In this issue
April 9, 2014

Jonathan Tobin: Why Did Kerry Lie About Israeli Blame?

Samuel G. Freedman: A resolution 70 years later for a father's unsettling legacy of ashes from Dachau

Jessica Ivins: A resolution 70 years later for a father's unsettling legacy of ashes from Dachau

Kim Giles: Asking for help is not weakness

Kathy Kristof and Barbara Hoch Marcus: 7 Great Growth Israeli Stocks

Matthew Mientka: How Beans, Peas, And Chickpeas Cleanse Bad Cholesterol and Lowers Risk of Heart Disease

Sabrina Bachai: 5 At-Home Treatments For Headaches

The Kosher Gourmet by Daniel Neman Have yourself a matzo ball: The secrets bubby never told you and recipes she could have never imagined

April 8, 2014

Lori Nawyn: At Your Wit's End and Back: Finding Peace

Susan B. Garland and Rachel L. Sheedy: Strategies Married Couples Can Use to Boost Benefits

David Muhlbaum: Smart Tax Deductions Non-Itemizers Can Claim

Jill Weisenberger, M.S., R.D.N., C.D.E : Before You Lose Your Mental Edge

Dana Dovey: Coffee Drinkers Rejoice! Your Cup Of Joe Can Prevent Death From Liver Disease

Chris Weller: Electric 'Thinking Cap' Puts Your Brain Power Into High Gear

The Kosher Gourmet by Marlene Parrish A gift of hazelnuts keeps giving --- for a variety of nutty recipes: Entree, side, soup, dessert

April 4, 2014

Rabbi David Gutterman: The Word for Nothing Means Everything

Charles Krauthammer: Kerry's folly, Chapter 3

Amy Peterson: A life of love: How to build lasting relationships with your children

John Ericson: Older Women: Save Your Heart, Prevent Stroke Don't Drink Diet

John Ericson: Why 50 million Americans will still have spring allergies after taking meds

Cameron Huddleston: Best and Worst Buys of April 2014

Stacy Rapacon: Great Mutual Funds for Young Investors

Sarah Boesveld: Teacher keeps promise to mail thousands of former students letters written by their past selves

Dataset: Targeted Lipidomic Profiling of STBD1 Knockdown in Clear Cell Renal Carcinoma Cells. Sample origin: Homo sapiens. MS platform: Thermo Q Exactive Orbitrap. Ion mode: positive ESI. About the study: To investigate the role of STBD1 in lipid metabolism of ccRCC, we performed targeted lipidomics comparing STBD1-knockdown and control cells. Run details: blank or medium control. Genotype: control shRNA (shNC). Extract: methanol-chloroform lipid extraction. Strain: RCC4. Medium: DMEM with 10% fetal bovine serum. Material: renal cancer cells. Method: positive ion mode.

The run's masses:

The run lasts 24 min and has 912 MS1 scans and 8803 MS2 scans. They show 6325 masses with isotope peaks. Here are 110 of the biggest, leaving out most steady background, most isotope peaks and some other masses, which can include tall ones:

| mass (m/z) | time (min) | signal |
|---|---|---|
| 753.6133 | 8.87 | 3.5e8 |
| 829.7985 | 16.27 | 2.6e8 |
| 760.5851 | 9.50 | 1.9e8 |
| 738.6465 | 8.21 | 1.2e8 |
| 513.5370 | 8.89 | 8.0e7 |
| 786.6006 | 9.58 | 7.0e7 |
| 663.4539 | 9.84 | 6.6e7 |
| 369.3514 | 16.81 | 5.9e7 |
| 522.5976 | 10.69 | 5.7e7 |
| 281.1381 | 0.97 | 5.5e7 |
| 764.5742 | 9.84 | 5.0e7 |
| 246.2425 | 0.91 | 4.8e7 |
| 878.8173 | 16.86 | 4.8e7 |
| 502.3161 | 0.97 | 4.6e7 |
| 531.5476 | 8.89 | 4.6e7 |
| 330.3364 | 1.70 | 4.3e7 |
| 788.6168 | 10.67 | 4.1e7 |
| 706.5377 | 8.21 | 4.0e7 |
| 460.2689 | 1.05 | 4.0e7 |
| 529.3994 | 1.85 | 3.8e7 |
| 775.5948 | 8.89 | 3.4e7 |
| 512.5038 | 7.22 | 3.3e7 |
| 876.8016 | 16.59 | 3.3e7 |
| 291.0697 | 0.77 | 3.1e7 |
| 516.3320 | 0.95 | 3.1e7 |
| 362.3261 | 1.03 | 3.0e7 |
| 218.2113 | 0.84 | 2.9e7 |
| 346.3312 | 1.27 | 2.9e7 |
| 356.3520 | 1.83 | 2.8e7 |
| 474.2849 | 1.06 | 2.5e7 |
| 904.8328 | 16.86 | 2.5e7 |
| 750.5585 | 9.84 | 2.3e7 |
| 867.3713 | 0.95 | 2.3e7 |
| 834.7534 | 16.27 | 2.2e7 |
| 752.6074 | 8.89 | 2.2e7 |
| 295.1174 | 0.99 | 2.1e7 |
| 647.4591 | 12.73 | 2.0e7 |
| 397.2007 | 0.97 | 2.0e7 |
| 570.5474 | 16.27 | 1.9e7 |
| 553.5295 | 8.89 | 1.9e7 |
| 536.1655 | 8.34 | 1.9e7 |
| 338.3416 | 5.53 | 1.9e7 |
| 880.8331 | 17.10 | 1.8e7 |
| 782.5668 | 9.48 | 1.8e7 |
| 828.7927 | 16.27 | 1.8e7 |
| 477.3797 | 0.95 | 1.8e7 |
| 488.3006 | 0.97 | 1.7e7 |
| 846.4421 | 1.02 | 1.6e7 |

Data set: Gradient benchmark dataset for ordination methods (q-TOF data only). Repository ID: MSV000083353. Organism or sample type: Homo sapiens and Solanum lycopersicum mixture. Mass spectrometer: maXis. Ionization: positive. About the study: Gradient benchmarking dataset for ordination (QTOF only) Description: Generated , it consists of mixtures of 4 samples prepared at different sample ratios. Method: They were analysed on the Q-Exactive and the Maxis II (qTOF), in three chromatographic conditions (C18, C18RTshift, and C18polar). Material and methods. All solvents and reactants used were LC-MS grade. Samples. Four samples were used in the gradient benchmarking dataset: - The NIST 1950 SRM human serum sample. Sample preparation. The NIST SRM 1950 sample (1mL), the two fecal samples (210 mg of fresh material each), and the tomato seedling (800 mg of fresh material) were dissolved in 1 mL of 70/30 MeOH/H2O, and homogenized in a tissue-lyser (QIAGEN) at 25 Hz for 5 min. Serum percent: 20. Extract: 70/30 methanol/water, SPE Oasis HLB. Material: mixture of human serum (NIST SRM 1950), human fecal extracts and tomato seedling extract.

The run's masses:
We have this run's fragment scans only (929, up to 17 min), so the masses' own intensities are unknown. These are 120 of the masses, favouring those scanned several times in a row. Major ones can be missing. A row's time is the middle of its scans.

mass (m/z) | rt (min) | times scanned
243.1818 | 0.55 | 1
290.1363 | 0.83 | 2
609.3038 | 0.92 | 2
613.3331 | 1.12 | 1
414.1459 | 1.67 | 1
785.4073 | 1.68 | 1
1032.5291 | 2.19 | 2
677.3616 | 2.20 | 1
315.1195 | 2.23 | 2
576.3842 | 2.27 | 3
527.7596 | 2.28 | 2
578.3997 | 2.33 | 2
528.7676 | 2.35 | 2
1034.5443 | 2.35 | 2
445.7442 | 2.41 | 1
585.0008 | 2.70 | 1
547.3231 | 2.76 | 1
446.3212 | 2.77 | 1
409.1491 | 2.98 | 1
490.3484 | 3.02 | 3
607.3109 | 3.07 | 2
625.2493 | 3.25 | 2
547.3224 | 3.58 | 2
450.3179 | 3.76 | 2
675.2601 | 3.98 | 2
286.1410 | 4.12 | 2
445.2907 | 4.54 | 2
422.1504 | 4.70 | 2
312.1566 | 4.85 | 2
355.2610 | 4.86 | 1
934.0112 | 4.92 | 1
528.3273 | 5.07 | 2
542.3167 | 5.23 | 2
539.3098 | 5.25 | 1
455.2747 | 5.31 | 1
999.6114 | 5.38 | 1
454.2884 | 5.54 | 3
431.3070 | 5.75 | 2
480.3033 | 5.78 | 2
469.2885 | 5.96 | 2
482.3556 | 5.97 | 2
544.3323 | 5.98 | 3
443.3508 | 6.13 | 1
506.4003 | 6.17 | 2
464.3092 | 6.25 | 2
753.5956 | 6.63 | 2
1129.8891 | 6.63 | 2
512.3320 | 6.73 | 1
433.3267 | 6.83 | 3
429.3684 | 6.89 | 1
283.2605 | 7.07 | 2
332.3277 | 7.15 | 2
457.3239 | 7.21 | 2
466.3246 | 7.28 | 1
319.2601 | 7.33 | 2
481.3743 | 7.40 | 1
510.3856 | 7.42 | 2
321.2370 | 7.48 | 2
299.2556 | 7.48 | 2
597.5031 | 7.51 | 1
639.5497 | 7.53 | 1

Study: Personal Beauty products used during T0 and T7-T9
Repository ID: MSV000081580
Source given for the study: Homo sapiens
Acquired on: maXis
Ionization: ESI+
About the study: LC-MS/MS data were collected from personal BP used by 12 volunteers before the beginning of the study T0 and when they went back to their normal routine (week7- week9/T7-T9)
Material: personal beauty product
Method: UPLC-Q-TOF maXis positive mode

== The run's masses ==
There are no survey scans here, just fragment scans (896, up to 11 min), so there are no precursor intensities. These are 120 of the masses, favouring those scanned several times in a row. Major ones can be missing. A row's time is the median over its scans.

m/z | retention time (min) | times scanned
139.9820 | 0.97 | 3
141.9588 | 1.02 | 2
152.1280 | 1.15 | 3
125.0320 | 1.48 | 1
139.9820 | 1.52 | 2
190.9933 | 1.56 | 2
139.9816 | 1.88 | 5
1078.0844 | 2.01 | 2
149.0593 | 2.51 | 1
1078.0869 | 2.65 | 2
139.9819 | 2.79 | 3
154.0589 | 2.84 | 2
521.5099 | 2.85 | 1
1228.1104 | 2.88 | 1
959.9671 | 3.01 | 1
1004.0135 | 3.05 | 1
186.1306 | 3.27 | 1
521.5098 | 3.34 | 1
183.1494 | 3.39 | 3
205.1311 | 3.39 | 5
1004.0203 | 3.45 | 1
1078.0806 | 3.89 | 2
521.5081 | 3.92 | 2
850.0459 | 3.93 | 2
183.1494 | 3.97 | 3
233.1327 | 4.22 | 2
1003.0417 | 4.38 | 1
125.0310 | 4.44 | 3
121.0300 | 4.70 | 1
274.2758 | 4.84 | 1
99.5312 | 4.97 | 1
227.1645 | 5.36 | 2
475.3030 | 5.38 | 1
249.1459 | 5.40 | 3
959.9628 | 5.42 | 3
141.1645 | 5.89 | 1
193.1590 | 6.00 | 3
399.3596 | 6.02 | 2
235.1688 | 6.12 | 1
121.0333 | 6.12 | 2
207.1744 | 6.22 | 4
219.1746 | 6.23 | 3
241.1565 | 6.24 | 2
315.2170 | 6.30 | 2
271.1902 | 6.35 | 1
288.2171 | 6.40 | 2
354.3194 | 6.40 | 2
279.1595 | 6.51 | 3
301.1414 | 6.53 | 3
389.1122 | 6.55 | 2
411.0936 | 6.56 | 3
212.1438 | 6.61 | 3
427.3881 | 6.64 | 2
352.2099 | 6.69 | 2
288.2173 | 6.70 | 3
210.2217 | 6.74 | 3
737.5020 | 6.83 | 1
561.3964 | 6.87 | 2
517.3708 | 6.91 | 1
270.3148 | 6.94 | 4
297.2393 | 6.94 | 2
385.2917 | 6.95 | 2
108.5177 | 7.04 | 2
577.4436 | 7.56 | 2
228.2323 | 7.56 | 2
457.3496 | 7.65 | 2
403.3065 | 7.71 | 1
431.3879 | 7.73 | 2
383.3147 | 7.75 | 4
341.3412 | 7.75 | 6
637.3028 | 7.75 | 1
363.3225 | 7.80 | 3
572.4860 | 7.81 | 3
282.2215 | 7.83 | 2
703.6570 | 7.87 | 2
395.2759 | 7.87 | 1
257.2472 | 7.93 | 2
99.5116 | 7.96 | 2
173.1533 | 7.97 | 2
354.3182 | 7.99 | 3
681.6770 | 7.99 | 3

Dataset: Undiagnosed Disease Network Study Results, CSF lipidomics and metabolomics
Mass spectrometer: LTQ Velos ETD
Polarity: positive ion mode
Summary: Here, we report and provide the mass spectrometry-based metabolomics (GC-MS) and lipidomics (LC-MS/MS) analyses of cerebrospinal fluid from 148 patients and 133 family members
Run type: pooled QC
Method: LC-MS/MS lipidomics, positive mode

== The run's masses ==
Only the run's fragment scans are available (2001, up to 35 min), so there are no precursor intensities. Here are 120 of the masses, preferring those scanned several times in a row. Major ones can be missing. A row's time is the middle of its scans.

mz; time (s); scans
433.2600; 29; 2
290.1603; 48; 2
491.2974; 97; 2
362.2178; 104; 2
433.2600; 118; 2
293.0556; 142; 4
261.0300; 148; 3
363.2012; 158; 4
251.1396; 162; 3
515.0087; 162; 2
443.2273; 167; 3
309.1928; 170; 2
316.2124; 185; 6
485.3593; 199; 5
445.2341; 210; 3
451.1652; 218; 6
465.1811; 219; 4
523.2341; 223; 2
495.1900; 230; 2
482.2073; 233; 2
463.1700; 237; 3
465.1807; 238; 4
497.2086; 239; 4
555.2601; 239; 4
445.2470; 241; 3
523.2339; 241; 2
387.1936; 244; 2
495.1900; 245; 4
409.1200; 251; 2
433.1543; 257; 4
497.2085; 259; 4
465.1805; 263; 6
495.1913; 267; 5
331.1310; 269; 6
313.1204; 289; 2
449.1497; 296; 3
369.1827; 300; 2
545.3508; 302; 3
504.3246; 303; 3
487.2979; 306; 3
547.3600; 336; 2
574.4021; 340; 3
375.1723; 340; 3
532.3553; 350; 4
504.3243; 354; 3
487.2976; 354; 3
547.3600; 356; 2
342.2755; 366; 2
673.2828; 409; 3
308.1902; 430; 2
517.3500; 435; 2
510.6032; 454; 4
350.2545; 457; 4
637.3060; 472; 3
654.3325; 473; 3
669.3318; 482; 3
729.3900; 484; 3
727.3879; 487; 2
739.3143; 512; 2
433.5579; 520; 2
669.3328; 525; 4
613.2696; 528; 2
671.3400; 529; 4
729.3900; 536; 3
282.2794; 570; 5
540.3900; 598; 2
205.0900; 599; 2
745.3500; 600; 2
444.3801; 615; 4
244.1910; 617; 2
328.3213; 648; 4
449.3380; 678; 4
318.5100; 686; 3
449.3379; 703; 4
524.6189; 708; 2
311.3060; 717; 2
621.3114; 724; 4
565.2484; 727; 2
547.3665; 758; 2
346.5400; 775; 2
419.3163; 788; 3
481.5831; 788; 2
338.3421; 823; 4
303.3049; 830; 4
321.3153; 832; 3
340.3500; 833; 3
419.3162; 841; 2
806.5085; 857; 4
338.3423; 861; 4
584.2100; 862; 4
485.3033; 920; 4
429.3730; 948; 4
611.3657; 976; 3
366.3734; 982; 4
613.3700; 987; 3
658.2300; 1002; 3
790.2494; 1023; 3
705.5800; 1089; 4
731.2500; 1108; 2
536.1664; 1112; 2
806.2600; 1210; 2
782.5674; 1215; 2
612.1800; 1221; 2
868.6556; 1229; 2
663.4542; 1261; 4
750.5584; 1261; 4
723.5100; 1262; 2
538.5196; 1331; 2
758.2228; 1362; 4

The Kosher Gourmet by Sharon Thompson Anyone can make a salad, you say. But can they make a great salad? (SECRETS, TESTED TECHNIQUES + 4 RECIPES, INCLUDING DRESSINGS)

April 2, 2014

Paul Greenberg: Death and joy in the spring

Dan Barry: Should South Carolina Jews be forced to maintain this chimney built by Germans serving the Nazis?

Mayra Bitsko: Save me! An alien took over my child's personality

Frank Clayton: Get happy: 20 scientifically proven happiness activities

Susan Scutti: It's Genetic! Obesity and the 'Carb Breakdown' Gene

Lecia Bushak: Why Hand Sanitizer May Actually Harm Your Health

Stacy Rapacon: Great Funds You Can Own for $500 or Less

Cameron Huddleston: 7 Ways to Save on Home Decor

The Kosher Gourmet by Steve Petusevsky Exploring ingredients as edible-stuffed containers (TWO RECIPES + TIPS & TECHINQUES)

Jewish World Review Oct. 12, 2006 / 20 Tishrei, 5767

They're kids, all right? So let them play

By Lenore Skenazy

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http://www.JewishWorldReview.com | 'Here's some soothing medicine for stressed out parents and overscheduled kids," read an Associated Press story on Monday. "The American Academy of Pediatrics says what children really need for healthy development is more good, old-fashioned playtime."